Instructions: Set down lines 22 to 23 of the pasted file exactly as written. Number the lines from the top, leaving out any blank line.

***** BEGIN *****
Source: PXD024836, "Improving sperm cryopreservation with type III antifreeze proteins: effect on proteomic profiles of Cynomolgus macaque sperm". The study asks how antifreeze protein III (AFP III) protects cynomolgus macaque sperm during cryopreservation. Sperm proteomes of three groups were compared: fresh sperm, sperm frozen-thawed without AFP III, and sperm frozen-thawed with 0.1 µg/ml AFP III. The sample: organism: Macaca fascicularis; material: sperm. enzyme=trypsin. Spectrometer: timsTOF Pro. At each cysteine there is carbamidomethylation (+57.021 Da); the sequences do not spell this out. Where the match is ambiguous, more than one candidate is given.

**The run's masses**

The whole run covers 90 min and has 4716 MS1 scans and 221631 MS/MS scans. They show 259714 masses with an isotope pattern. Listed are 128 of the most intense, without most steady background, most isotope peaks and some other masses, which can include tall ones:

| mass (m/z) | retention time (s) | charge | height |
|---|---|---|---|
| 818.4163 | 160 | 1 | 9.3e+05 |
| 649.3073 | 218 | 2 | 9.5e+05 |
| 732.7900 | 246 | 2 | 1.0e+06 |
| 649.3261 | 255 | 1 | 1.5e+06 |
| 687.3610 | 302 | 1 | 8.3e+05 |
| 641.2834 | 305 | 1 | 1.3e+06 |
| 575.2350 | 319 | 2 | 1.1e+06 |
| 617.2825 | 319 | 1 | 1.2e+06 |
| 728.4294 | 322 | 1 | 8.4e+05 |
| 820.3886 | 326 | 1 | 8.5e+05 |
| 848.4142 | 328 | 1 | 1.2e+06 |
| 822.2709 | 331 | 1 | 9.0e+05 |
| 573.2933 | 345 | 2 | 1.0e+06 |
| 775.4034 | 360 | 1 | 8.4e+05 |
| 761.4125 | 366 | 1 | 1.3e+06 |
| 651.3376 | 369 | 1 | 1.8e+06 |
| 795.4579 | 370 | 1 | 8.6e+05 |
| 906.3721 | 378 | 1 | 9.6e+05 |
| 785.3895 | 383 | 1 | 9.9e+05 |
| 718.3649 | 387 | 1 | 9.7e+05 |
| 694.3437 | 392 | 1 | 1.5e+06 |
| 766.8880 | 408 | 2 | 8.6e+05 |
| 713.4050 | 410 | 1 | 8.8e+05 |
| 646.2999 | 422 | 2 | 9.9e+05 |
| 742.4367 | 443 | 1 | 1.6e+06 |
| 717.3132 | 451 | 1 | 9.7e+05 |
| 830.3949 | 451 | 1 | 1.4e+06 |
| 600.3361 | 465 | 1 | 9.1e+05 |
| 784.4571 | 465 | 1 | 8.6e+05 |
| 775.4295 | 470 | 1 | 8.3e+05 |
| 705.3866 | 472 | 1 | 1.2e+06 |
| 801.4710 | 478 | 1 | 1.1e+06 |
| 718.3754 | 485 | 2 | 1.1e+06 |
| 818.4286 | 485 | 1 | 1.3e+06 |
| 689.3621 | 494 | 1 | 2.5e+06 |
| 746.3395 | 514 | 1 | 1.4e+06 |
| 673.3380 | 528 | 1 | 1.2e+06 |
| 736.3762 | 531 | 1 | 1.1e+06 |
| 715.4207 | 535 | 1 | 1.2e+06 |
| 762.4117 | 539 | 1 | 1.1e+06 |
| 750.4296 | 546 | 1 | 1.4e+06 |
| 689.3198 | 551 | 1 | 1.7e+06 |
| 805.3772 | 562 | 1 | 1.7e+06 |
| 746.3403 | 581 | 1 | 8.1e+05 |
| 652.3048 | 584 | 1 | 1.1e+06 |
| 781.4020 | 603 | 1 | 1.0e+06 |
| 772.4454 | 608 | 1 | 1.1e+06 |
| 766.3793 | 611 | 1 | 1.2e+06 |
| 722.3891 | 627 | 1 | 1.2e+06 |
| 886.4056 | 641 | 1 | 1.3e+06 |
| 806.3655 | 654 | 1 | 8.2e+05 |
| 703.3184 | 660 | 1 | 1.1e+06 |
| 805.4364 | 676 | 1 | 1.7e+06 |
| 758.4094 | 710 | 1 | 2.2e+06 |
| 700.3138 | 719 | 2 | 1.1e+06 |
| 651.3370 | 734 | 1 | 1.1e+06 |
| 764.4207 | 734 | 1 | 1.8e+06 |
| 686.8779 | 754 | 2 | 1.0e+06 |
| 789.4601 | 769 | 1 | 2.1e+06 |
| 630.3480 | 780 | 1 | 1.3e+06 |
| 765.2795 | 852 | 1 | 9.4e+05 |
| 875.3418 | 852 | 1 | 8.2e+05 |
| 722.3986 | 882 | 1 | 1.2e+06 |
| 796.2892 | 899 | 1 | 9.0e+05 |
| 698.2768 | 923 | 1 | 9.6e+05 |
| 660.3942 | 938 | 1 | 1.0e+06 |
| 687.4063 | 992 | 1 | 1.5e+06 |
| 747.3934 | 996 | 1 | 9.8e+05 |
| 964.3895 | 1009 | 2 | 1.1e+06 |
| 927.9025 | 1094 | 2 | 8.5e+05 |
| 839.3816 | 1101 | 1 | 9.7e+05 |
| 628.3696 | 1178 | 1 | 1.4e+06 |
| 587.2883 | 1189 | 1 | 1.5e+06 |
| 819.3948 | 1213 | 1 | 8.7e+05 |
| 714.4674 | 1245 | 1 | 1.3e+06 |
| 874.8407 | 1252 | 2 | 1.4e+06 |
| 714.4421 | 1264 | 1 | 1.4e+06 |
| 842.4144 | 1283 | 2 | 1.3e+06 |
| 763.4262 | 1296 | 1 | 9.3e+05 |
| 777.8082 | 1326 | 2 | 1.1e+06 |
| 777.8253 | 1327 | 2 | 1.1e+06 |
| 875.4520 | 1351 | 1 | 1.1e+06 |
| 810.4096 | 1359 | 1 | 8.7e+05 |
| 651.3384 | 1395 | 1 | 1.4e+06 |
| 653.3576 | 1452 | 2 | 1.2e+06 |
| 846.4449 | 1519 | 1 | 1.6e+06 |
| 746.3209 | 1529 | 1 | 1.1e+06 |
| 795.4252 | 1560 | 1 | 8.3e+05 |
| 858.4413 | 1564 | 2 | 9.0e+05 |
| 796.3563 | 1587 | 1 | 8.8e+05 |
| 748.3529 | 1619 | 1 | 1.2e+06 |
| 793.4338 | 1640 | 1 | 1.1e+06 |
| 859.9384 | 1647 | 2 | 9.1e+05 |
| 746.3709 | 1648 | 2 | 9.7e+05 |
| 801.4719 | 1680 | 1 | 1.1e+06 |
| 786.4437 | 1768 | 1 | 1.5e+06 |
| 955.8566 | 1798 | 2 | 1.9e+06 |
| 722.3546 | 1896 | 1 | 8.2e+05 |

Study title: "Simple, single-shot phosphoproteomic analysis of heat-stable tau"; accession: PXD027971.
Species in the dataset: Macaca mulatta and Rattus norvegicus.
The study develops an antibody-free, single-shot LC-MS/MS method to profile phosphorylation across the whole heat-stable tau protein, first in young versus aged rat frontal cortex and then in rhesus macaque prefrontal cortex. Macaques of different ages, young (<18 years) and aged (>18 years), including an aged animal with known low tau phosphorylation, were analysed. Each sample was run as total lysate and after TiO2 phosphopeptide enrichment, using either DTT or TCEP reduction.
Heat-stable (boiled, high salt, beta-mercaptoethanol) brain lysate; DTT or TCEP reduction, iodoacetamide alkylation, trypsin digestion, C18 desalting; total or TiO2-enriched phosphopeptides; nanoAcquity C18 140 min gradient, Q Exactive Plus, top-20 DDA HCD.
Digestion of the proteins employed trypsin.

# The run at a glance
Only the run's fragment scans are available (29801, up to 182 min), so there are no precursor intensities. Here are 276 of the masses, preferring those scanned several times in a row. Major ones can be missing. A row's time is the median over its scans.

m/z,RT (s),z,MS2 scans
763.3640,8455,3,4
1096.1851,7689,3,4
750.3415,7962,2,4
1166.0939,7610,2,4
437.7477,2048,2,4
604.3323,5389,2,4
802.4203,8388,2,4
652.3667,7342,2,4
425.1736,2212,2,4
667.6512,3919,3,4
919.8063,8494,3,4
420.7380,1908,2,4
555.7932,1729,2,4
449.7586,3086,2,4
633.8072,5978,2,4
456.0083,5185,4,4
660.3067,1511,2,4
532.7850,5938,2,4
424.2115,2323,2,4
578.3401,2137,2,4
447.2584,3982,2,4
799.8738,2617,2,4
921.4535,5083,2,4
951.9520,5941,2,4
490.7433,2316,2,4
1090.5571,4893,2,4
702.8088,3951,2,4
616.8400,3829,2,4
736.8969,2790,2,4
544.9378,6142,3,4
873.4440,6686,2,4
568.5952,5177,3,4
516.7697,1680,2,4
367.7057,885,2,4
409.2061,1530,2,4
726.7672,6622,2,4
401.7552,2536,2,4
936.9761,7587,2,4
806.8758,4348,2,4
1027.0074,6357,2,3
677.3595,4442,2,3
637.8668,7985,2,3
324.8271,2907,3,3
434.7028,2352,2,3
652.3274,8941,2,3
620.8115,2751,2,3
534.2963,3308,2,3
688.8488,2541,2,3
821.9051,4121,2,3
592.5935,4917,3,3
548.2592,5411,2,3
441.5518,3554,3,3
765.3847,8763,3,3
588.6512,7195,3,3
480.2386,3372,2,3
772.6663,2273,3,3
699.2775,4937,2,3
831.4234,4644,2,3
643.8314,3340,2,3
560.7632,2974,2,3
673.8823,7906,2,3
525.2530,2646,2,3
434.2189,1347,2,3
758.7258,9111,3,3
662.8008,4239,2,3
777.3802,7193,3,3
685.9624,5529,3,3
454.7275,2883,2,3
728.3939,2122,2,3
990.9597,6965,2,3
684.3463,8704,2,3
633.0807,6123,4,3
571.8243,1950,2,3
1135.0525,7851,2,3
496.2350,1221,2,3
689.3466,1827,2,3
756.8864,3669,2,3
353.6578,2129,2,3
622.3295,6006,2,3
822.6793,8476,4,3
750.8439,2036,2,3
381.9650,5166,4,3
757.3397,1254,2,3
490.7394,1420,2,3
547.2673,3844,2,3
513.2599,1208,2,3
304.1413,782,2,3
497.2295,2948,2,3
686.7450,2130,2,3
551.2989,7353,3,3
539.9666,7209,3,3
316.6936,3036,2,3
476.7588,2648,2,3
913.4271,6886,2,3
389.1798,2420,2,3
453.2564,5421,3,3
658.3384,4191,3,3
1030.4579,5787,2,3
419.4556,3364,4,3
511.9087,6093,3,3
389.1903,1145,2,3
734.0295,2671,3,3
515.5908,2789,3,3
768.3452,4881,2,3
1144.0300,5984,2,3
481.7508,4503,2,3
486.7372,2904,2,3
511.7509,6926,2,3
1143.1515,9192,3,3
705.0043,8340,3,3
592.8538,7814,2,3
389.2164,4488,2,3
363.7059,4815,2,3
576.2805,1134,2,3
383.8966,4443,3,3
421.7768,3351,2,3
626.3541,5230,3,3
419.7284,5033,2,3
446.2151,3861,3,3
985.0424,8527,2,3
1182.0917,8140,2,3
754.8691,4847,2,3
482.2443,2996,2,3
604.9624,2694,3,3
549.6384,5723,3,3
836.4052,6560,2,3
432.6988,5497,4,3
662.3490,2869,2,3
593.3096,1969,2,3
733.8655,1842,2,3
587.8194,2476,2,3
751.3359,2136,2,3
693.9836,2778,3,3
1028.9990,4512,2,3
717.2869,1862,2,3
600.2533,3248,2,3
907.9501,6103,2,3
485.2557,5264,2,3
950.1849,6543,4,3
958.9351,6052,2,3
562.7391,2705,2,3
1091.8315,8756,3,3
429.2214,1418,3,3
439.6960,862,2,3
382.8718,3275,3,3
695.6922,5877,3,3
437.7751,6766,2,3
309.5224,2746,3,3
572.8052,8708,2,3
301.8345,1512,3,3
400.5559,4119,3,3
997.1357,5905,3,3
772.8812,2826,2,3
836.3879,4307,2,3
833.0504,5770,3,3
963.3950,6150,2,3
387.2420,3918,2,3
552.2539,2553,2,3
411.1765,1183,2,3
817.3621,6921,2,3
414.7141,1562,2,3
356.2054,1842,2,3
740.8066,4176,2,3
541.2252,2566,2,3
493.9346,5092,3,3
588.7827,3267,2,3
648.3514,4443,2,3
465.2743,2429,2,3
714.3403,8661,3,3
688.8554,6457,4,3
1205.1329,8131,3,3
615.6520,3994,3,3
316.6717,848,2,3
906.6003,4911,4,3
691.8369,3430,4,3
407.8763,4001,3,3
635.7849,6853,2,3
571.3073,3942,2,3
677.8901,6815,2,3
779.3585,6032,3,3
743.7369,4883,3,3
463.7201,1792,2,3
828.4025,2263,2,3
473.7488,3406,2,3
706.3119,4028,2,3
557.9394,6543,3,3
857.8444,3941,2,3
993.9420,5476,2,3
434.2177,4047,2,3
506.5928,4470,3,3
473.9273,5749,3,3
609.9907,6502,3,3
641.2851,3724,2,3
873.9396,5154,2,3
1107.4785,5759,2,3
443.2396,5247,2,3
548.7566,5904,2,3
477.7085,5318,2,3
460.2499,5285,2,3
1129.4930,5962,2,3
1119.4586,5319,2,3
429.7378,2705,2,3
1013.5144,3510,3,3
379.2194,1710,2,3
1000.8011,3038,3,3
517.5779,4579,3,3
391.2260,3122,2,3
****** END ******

| 795.4579 | 370 | 1 | 8.6e+05 |
| 906.3721 | 378 | 1 | 9.6e+05 |